A day to remember…
On April 25th we attended ANZAC day dawn ceremony at King’s Park. The original ANZAC day was to remember those who sacrificed their lives during World War I. It marks the anniversary of the first major military action by the Australian and New Zealand Army Corp (ANZAC). On April 25, 1915 soldiers left to fight in the Battle of Gallipoli. Today people celebrate ANZAC day like we do on Remembrance Day, to remember all those who fought and died in war. It is a public holiday and services are held all across the country. Although Remembrance Day is not a public holiday in Australia people stop work to observe a moment of silence at 11 am on November 11th.
On the morning of ANZAC day, Paul and I with many others, caught the train at 4 am to go into the city. We were told to go early and to take public transit due to lack of parking on-site. Once we got into the city we followed crowds of people in hopes to catch the free bus to King’s Park, but soon we discovered we were walking to King’s Park. First we had to climb up Jacob’s Ladder. I was not ready to climb up the 242 steps staircase, but we arrived at King’s Park by 5 am.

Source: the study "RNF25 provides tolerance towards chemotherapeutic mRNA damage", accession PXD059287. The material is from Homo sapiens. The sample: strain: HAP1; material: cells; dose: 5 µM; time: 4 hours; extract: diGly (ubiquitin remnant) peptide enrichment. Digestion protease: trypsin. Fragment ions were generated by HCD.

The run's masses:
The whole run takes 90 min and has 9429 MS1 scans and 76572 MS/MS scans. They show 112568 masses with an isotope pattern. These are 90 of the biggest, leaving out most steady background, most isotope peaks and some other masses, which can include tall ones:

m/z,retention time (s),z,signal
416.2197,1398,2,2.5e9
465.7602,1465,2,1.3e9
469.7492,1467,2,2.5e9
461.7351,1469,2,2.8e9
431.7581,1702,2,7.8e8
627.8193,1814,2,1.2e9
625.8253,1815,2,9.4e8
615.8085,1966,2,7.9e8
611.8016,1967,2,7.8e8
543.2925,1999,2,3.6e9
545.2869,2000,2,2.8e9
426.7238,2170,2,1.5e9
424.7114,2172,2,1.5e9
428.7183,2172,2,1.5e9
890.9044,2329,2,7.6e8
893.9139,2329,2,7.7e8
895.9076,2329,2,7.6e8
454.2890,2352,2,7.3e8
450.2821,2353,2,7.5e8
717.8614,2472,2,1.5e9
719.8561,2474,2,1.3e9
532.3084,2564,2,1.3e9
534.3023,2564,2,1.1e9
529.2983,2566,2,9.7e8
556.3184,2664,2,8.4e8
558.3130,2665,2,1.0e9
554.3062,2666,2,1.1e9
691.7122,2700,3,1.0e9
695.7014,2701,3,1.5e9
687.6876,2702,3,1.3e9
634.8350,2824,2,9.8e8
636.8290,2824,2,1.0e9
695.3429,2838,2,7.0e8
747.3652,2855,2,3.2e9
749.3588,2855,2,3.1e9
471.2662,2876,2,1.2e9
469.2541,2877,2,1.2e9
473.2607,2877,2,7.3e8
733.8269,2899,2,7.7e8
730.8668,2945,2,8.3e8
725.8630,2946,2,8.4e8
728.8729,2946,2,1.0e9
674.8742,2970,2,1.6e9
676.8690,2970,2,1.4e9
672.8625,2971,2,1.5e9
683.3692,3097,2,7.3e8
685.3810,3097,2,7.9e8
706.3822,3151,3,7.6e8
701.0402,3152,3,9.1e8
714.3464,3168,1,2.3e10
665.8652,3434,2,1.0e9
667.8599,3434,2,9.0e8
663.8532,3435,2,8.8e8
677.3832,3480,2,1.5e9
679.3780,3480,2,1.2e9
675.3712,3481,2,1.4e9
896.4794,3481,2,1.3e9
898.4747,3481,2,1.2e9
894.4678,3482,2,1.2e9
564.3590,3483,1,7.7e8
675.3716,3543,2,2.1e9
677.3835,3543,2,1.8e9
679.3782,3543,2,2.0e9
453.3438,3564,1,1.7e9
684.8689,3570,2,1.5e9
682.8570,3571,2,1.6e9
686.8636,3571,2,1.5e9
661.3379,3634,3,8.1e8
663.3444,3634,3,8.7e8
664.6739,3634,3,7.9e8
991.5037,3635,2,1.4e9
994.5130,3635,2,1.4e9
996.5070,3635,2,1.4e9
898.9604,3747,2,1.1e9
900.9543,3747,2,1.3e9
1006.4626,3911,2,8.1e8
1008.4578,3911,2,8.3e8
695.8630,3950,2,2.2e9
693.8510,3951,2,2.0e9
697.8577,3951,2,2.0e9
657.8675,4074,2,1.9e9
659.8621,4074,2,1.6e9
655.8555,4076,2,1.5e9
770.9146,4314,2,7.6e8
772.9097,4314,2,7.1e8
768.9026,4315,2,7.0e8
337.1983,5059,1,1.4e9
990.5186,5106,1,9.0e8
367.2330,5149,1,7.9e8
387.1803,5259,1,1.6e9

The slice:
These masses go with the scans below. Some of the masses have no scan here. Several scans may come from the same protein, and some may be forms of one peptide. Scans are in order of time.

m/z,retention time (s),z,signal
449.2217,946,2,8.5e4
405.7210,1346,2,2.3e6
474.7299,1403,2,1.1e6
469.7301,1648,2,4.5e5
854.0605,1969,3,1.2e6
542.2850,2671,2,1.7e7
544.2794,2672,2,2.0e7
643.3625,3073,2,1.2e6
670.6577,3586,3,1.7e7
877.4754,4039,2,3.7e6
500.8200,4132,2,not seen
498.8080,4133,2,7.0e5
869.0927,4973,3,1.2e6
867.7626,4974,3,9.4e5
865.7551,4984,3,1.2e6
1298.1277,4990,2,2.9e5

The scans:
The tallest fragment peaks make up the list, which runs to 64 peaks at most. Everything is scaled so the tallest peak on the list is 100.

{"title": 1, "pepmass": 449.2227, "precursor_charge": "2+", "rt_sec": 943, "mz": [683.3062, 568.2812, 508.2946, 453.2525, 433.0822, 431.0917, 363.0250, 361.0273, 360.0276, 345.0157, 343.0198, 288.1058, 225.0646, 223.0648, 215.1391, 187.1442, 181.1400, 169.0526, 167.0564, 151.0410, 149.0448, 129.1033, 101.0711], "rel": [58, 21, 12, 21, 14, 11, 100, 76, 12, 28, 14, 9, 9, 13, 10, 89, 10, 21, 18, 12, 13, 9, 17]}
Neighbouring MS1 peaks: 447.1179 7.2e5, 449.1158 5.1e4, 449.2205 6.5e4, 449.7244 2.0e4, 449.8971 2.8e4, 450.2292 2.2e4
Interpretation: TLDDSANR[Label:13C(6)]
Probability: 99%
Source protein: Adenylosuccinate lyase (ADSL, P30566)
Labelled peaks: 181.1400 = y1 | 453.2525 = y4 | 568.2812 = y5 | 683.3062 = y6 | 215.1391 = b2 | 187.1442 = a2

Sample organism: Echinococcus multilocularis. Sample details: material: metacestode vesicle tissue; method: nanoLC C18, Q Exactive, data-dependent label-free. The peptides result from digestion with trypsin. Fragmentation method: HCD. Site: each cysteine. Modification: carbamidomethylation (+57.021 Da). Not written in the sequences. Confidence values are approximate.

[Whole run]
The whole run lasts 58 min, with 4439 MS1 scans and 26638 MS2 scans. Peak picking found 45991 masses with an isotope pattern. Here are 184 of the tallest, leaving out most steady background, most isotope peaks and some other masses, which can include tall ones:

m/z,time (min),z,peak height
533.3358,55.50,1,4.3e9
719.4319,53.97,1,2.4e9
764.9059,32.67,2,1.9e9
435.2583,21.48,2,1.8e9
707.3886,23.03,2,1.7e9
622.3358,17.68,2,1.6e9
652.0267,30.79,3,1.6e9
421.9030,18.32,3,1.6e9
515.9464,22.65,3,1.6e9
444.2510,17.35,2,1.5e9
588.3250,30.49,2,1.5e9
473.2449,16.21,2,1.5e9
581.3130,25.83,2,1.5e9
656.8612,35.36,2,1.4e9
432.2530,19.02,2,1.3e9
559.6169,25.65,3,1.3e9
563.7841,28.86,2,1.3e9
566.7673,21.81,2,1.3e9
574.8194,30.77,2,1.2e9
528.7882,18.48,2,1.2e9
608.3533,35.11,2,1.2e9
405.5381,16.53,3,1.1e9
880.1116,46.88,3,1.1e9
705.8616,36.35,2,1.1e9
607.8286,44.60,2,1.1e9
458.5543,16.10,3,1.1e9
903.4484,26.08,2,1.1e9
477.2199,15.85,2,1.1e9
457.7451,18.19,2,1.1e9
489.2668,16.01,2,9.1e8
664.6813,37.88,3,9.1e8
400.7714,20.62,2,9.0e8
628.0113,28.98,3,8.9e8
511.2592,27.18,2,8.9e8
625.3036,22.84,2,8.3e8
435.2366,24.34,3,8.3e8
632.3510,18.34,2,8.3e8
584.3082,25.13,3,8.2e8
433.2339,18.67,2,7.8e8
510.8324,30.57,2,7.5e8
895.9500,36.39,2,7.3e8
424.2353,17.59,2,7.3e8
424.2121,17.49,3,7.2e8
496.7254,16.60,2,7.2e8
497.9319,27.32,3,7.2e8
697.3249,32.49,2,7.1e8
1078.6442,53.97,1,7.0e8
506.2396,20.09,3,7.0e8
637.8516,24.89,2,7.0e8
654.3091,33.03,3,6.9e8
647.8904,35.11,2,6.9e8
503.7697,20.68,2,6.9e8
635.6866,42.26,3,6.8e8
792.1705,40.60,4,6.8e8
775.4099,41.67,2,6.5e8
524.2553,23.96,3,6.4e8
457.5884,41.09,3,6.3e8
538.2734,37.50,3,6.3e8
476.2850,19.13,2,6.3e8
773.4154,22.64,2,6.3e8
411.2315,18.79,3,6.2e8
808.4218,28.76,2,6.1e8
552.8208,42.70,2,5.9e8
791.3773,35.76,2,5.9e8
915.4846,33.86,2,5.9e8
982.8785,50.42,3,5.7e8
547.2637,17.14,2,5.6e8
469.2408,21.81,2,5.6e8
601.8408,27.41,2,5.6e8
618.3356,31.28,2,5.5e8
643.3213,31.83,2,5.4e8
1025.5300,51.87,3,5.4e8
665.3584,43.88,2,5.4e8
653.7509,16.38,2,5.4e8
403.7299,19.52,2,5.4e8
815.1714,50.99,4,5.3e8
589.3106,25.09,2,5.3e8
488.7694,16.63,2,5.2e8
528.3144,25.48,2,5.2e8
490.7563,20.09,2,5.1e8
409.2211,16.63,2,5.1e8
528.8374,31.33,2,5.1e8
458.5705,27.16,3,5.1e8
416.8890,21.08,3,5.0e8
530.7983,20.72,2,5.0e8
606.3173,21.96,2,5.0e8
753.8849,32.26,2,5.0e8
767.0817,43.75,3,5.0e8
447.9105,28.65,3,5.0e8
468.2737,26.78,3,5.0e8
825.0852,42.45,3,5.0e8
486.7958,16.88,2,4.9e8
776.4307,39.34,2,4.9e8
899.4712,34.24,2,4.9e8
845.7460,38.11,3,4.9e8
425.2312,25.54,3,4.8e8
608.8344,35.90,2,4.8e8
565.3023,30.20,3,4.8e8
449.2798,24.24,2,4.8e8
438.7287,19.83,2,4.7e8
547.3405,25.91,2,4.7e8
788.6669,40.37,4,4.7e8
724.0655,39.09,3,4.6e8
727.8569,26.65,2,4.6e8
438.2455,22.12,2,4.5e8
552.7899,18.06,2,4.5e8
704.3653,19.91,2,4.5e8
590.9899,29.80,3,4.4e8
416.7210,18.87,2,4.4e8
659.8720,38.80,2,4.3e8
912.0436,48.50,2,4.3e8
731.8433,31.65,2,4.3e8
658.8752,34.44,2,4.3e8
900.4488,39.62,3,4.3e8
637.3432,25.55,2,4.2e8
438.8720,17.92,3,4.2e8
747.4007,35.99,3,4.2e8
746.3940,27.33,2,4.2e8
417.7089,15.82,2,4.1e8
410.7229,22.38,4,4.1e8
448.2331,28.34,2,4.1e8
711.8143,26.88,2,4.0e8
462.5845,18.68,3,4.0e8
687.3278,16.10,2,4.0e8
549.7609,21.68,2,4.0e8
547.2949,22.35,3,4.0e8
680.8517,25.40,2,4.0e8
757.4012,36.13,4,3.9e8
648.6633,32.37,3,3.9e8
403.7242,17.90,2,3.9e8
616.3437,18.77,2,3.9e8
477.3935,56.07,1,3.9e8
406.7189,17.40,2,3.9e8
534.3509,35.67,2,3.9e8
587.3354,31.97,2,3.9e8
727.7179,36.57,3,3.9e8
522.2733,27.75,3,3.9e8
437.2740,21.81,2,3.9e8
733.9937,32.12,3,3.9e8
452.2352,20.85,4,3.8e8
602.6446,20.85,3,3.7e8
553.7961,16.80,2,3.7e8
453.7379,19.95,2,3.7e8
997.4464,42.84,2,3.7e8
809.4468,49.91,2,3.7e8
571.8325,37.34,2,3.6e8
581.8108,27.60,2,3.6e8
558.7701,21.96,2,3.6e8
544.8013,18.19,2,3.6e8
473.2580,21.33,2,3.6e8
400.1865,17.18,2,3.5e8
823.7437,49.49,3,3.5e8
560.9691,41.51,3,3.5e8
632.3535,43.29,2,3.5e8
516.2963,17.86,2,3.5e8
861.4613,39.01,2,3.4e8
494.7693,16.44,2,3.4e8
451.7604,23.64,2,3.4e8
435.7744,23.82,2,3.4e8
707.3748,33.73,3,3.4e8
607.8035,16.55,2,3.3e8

There was an estimated 40,000 people in attendance and there was a lot of children. The ceremony left me feeling a strong sense of gratitude and honour for this great country. The timing of the service coincided with the sunrise. As we stood overlooking the city’s skyline, one fighter jet flew overhead then a single bugler played the last post. I was in awe.
Lest We Forget
Afterwards we went home and had breakfast with grandma and Atticus. The ceremonies continued with a parade and more services throughout the city. While Viv was here she bought ANZAC cookies for us to enjoy. I later found out ANZAC biscuits were sent to soldiers during war because the cookies didn’t spoil easily. I continued ANZAC day discussions in the classroom with my students and tried to instil the importance of remembering and honouring this day. Paul and I both agree that we are grateful to have this opportunity.